Best practices tip: Consider making your policy stricter than the law. For example, while the law recognizes “hostile work environment” sexual harassment only where the unwelcome conduct unreasonably interferes with an individual’s work performance or creates and/or perpetuates an intimidating, hostile or offensive work environment (which involves a “reasonable person” standard and a “severe or pervasive” analysis), your policy could prohibit any sexual harassment that is personally offensive, intimidating or hostile, or that interferes with work performance. 

n adopting a policy that is stricter than the law, you can send a zero tolerance message, address conduct that otherwise might not rise to the level of legally-recognized harassment, simplify the issues for all involved and acknowledge policy violations that do not equate to legal violations.

2. Communicate with employees

Once you have developed your policy, it’s important to communicate the policy to your employees. Your policy should be given to employees during the onboarding process after they are hired, when an employee becomes a people manager, when the materials in the policy are updated and otherwise at a minimum of an annual basis. Employees should be required to acknowledge, with a signature, that they have received the policy. This acknowledgement of receipt should be kept in their personnel file.

3. Train employees

It is not enough to provide your employees with a written policy against sexual harassment and assume they will be aware of their role in creating a harassment-free workplace. Training is required in many states and a best practice even when not required. Again, your HR service provider can be helpful with providing compliant in-person or via online training for all employees.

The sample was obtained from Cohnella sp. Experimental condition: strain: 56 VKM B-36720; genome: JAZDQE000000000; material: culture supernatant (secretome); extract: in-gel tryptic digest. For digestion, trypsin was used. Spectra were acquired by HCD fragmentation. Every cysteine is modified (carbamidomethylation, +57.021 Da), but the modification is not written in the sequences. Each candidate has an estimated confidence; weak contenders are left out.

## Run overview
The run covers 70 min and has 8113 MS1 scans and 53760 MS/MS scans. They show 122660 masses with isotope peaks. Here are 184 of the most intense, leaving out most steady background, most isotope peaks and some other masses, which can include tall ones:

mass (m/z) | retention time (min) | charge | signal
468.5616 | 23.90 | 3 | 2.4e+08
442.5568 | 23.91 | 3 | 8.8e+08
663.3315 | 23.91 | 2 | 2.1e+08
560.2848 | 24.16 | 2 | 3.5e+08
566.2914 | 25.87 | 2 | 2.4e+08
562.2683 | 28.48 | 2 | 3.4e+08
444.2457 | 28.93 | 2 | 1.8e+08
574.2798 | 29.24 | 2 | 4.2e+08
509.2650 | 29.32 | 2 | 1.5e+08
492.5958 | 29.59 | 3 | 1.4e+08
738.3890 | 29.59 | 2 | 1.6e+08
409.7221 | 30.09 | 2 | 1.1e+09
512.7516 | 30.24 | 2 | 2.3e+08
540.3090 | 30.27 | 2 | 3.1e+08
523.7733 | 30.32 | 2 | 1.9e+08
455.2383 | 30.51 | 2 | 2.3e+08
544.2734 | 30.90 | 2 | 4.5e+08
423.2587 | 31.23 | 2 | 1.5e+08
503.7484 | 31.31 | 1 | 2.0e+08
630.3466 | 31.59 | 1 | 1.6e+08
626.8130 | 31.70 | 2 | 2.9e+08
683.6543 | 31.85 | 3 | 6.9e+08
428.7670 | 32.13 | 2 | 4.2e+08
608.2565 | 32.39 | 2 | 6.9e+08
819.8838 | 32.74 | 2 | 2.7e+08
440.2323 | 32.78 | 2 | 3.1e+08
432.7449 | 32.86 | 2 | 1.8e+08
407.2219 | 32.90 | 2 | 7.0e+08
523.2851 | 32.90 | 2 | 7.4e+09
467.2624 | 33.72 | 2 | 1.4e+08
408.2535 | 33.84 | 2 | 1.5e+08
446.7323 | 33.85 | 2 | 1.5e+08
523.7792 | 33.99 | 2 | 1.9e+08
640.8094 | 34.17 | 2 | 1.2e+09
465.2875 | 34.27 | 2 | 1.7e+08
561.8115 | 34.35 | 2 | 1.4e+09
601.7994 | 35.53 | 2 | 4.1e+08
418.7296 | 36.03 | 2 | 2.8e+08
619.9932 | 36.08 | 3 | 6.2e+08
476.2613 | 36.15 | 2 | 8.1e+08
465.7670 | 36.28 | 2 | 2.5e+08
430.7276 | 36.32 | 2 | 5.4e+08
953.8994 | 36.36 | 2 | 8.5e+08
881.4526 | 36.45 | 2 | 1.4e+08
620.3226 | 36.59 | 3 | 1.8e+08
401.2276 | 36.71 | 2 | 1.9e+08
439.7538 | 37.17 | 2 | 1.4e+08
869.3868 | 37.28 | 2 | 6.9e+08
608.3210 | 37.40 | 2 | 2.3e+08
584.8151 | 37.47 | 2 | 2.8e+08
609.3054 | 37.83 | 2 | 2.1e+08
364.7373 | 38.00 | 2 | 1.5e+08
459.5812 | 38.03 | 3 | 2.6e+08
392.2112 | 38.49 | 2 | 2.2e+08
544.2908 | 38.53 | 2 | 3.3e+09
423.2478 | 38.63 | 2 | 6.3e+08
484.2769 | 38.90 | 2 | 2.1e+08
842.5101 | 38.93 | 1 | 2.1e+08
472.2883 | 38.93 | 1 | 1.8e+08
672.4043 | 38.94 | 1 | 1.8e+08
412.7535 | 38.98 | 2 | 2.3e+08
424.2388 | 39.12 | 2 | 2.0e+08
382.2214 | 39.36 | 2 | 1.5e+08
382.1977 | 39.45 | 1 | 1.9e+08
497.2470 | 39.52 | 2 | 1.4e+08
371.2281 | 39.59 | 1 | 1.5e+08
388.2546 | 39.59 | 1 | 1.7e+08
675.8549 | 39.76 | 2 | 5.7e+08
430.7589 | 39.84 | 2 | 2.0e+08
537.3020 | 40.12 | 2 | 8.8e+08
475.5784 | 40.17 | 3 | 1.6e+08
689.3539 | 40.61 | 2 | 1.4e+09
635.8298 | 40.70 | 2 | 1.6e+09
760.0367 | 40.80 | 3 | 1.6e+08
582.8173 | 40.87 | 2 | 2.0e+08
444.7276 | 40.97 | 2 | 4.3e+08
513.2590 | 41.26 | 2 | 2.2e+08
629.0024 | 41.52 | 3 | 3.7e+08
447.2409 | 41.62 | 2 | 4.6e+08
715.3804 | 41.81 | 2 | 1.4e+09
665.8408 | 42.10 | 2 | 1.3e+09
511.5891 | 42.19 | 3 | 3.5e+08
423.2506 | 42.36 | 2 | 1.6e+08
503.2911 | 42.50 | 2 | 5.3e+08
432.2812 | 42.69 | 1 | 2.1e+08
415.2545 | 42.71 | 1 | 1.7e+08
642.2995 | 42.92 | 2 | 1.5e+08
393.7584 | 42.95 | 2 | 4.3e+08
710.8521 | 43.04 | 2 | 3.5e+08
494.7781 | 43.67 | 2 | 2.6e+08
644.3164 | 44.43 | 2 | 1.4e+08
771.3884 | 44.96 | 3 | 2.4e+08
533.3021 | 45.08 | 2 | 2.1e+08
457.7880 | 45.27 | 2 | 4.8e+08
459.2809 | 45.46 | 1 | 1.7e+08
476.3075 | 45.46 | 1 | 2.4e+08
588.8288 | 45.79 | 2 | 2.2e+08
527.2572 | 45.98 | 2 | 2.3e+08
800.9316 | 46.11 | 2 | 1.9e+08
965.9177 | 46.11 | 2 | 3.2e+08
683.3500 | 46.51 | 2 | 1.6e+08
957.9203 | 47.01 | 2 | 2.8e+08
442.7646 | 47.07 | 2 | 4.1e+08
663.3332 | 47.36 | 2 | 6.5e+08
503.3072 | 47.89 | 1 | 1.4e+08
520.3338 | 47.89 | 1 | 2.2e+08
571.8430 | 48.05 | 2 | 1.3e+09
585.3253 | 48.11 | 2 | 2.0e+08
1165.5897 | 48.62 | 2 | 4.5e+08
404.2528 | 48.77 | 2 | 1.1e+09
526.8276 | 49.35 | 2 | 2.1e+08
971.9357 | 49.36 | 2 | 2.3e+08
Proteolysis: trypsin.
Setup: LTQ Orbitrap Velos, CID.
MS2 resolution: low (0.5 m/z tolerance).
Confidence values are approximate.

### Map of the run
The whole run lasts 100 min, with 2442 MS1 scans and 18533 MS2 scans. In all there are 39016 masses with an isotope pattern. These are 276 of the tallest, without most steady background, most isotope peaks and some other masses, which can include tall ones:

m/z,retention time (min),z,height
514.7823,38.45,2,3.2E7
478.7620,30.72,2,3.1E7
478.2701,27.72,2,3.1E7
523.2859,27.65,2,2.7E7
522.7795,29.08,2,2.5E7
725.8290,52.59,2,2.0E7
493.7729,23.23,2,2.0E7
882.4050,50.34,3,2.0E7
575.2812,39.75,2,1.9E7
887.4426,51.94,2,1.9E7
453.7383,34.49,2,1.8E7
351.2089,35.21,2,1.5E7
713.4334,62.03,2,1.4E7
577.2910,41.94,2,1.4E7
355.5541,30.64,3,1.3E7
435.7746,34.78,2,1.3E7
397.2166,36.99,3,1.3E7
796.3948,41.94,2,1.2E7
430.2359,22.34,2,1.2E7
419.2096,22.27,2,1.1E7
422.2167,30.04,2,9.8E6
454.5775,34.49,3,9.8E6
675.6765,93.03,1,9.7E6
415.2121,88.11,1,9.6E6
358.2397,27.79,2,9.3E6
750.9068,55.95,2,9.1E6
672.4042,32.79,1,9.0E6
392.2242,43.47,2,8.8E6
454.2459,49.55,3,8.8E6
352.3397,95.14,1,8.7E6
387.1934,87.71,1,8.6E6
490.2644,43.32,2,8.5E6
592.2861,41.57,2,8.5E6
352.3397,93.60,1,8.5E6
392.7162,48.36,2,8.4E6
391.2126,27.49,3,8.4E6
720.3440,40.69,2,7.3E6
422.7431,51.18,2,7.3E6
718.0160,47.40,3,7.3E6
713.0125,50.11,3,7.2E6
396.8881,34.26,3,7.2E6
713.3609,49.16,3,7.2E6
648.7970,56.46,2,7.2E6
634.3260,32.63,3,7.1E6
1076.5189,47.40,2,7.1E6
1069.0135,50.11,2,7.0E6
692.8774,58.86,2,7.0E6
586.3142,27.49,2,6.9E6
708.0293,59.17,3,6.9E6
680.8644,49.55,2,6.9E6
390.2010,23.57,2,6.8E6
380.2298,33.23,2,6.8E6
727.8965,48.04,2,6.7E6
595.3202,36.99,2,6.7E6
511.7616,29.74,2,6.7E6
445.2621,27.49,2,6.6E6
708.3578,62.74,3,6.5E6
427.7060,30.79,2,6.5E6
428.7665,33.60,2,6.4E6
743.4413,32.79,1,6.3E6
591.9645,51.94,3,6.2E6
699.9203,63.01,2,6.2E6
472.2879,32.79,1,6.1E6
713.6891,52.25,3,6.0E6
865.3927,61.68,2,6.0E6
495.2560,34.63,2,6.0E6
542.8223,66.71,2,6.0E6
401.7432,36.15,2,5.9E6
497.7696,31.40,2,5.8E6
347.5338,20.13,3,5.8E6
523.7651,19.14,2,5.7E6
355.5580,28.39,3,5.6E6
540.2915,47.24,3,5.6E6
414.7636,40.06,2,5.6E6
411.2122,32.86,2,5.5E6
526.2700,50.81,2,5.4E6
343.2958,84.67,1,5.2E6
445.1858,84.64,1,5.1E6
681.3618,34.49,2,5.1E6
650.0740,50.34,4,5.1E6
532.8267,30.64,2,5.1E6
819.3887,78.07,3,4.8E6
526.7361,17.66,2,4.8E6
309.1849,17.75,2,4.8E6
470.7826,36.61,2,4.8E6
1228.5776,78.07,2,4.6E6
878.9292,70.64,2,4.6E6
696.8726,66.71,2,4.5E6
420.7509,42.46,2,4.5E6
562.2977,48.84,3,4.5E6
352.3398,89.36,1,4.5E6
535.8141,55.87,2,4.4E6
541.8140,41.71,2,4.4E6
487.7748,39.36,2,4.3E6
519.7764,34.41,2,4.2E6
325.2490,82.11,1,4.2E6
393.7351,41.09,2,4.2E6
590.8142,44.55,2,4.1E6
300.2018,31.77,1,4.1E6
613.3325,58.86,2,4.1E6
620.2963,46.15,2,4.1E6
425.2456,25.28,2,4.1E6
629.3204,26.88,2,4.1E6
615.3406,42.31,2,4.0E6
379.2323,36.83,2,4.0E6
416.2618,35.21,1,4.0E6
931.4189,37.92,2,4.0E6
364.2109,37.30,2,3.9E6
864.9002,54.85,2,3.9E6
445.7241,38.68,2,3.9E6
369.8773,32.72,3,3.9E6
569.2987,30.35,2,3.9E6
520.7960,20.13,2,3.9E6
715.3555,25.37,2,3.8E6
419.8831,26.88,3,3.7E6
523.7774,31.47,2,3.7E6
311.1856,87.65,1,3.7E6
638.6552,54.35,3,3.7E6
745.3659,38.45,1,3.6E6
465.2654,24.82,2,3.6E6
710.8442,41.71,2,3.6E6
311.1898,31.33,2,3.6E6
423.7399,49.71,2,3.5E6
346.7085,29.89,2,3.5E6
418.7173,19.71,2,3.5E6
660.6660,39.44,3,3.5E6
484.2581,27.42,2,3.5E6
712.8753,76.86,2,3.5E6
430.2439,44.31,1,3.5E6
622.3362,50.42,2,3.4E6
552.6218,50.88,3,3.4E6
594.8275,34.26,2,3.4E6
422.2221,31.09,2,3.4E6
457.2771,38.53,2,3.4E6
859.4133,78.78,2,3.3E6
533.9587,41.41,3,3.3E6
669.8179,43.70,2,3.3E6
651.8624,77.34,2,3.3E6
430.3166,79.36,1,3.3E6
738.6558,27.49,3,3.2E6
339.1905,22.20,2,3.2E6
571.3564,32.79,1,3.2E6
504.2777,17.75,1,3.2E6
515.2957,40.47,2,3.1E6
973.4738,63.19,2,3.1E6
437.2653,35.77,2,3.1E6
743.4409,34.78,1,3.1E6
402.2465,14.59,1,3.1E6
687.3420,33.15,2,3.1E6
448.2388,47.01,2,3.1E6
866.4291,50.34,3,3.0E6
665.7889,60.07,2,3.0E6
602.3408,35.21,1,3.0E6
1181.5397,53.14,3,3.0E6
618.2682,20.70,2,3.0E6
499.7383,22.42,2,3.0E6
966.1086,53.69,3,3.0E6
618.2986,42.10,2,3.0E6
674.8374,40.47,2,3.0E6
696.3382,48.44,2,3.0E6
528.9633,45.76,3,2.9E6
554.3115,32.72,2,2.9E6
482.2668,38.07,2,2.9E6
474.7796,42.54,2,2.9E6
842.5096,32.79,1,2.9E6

4. Emphasize the role leadership has in combating harassment

It is hard to say enough about how important it is that everyone--from the business owner to middle managers and on down to every single employee--contributes to a culture where harassment of any kind is not tolerated. Tone at the top of the organization is of paramount importance. It’s also important to take the time to really train all managers on the need to bring every incident to the attention of HR and senior leadership so that a prompt and thorough investigation can be performed.

5. What to do if an employee reports possible sexual harassment

All claims of sexual harassment in the workplace should be taken seriously, and investigated promptly and thoroughly by a qualified investigator. If you are not a trained investigator or employment attorney, your role upon receiving such a report should be limited to:

  • Listening to the employee and letting them know you truly appreciate them bringing forward their concerns.
  • Letting them know that you are going to reach out to your HR representative immediately and that they will take control of the company’s response. This lets the employee know you are taking the situation seriously and that it will be handled appropriately.
  • Immediately contacting your HR representative for guidance.
  • Staying out of the way of the investigator assigned to conduct the investigation.
  • After the investigation is concluded, participating (as requested) in discussions about how to move forward.
  • Helping to implement corrective action, if corrective action is warranted.

The ins and outs of investigation practice (and how to close out an investigation and match corrective action, if any is warranted, to the circumstances of any given situation) are highly technical topics beyond the scope of this post. They are also good reasons for small and midsize businesses to get help with their HR needs from a service provider like TriNet.

This communication is for informational purposes only; it is not legal, tax or accounting advice; and is not an offer to sell, buy or procure insurance.

This post may contain hyperlinks to websites operated by parties other than TriNet. Such hyperlinks are provided for reference only. TriNet does not control such websites and is not responsible for their content. Inclusion of such hyperlinks on does not necessarily imply any endorsement of the material on such websites or association with their operators.